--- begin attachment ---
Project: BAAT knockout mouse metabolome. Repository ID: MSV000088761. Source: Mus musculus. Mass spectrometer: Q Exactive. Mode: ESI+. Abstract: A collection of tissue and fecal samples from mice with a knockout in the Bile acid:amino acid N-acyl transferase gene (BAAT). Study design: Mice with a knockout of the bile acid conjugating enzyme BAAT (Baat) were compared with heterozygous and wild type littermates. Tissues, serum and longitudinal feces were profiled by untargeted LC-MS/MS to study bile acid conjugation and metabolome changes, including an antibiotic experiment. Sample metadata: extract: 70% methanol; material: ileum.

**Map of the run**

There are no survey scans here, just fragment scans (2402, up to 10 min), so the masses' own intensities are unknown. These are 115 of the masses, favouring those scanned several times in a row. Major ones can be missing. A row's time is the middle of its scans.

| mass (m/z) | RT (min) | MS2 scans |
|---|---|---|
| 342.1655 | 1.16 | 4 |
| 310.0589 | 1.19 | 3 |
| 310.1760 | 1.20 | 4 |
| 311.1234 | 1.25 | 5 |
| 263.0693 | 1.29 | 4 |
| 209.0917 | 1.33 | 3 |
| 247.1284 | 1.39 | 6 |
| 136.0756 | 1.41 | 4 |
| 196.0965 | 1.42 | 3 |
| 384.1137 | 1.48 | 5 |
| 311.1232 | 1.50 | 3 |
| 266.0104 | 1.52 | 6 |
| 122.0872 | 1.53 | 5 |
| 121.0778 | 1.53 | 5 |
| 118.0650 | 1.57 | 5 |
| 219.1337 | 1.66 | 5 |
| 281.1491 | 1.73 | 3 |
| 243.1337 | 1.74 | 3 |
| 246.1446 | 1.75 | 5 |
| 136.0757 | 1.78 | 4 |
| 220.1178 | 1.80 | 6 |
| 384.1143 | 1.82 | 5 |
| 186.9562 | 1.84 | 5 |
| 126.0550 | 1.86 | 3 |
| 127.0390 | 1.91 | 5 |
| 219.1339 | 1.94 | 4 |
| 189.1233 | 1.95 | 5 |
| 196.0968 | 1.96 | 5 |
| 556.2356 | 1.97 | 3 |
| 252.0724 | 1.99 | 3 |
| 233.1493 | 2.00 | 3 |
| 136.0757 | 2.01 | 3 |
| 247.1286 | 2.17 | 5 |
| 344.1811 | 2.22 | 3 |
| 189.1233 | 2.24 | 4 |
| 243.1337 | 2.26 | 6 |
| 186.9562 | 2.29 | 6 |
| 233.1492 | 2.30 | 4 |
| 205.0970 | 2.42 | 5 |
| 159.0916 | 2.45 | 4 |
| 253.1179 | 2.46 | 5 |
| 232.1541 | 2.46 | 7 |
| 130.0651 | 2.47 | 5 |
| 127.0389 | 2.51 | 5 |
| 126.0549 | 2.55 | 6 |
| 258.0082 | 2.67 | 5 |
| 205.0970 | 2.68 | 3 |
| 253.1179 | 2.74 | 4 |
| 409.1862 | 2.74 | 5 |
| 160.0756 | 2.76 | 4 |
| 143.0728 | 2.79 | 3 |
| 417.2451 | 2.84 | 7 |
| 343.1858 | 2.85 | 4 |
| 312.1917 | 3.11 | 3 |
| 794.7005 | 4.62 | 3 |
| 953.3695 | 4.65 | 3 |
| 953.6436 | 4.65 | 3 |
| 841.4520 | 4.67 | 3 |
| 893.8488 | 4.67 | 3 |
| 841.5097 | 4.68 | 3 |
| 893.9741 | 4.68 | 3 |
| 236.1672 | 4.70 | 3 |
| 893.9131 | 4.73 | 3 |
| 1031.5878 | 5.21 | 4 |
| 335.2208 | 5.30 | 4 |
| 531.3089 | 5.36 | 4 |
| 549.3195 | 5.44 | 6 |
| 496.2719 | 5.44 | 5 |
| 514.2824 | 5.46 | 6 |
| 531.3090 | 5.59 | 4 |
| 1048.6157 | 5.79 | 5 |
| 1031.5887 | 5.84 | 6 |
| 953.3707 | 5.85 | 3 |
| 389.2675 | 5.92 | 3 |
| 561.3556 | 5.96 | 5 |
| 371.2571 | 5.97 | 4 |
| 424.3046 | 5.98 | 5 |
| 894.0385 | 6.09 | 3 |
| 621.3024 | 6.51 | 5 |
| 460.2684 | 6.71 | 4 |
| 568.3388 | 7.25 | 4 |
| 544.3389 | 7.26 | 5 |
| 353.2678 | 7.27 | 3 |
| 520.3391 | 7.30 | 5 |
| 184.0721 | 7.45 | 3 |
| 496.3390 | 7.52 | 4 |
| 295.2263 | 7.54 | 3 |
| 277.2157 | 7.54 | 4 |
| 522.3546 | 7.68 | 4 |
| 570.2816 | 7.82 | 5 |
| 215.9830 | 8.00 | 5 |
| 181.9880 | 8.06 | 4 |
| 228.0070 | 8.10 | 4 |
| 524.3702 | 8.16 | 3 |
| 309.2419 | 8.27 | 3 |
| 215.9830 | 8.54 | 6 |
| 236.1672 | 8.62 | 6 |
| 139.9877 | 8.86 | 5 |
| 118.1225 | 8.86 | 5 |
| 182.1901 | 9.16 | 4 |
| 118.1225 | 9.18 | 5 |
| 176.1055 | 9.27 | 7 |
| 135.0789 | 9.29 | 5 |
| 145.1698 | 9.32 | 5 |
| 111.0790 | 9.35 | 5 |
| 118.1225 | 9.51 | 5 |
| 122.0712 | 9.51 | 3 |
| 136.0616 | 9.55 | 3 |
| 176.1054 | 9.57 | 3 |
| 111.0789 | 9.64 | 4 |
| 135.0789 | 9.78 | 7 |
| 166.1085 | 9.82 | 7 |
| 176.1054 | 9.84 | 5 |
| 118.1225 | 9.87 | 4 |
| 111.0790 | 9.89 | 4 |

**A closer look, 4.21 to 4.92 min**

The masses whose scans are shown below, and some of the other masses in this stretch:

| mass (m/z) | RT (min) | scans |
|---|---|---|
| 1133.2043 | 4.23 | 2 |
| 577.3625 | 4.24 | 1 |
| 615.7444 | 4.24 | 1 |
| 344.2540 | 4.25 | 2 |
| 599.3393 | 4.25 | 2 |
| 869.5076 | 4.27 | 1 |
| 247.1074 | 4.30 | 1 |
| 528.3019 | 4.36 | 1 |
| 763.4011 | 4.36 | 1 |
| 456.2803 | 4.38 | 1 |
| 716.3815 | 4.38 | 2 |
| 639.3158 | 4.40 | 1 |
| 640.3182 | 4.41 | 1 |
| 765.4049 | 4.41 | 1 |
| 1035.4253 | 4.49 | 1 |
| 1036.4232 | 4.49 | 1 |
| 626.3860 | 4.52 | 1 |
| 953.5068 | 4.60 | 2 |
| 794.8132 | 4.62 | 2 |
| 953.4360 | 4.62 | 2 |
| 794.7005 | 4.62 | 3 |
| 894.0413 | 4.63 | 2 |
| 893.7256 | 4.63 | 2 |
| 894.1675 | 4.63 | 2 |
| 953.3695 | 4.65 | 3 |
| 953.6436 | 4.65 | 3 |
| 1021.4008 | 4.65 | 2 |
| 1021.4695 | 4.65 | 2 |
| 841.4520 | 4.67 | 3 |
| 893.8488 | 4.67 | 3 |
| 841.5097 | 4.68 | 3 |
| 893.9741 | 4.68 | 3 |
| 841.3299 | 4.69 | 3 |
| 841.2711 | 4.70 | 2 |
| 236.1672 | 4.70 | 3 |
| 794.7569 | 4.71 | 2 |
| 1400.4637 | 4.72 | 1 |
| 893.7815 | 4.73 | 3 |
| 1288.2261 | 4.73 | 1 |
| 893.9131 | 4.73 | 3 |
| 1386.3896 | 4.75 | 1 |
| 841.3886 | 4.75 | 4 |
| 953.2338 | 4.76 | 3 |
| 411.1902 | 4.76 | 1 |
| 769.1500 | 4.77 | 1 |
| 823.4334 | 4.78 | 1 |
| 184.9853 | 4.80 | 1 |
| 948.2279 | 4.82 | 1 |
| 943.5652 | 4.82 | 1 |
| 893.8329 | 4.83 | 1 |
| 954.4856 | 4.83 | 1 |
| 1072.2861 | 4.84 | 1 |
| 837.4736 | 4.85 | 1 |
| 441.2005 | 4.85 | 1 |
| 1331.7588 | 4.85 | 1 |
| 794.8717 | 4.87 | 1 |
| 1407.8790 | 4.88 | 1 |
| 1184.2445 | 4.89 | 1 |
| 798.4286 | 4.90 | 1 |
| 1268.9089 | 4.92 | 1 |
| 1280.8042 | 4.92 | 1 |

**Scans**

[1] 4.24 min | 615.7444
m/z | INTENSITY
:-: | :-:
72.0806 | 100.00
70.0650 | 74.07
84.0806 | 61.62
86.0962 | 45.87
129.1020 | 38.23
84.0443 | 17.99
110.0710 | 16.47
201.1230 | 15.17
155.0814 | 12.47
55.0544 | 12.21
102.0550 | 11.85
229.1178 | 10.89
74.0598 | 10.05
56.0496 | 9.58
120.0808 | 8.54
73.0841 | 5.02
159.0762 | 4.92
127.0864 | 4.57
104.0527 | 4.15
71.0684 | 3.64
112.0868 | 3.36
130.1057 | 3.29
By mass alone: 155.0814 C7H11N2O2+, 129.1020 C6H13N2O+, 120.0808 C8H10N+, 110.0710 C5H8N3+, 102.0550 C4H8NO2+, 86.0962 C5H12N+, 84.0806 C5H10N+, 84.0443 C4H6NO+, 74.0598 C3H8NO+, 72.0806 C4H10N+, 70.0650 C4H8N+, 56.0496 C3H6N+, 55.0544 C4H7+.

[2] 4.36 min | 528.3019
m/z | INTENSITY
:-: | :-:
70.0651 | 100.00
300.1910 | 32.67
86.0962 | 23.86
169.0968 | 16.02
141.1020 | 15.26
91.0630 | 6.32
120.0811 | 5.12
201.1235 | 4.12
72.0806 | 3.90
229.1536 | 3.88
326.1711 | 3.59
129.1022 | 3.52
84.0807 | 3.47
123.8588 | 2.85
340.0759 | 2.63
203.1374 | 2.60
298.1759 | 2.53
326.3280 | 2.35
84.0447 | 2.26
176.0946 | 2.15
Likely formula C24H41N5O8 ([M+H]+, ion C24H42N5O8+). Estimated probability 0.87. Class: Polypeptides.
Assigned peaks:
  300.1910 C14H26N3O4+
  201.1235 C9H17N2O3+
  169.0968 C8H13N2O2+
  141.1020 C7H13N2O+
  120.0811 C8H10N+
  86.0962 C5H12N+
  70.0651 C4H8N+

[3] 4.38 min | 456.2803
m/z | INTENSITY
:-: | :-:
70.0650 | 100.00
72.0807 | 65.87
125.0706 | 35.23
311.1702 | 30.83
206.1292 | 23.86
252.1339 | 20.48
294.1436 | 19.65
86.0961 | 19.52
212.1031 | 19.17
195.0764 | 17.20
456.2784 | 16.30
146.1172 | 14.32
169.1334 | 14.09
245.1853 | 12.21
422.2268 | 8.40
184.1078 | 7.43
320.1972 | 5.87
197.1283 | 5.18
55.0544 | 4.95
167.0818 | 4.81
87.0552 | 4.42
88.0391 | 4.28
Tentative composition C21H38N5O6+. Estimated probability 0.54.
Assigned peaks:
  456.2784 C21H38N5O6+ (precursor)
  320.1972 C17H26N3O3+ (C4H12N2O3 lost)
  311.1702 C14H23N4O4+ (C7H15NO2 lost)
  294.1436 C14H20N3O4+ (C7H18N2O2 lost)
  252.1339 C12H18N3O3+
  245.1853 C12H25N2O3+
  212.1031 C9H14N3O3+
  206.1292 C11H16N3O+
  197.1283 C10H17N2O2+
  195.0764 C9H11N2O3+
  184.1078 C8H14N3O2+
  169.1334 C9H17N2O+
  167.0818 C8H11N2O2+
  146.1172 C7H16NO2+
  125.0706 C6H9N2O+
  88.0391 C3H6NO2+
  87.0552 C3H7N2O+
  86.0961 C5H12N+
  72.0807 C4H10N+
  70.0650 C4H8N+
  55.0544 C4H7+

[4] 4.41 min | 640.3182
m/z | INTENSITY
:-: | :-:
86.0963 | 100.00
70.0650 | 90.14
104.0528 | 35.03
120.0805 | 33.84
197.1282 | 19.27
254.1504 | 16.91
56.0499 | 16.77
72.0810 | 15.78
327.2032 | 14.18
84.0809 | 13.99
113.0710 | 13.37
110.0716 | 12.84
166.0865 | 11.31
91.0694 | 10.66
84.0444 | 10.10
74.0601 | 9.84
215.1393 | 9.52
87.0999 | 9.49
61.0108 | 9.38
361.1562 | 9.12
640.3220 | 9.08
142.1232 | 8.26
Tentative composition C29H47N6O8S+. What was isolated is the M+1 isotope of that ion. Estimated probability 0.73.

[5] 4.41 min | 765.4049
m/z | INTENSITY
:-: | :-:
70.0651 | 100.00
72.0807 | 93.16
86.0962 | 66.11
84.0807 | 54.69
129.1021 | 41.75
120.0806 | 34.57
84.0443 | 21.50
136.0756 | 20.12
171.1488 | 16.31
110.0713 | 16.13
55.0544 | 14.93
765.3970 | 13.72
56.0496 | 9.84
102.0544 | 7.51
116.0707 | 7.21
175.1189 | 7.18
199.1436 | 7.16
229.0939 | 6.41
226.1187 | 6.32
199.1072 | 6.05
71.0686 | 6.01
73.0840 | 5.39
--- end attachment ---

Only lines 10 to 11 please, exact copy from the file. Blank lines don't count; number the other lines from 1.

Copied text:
| 263.0693 | 1.29 | 4 |
| 209.0917 | 1.33 | 3 |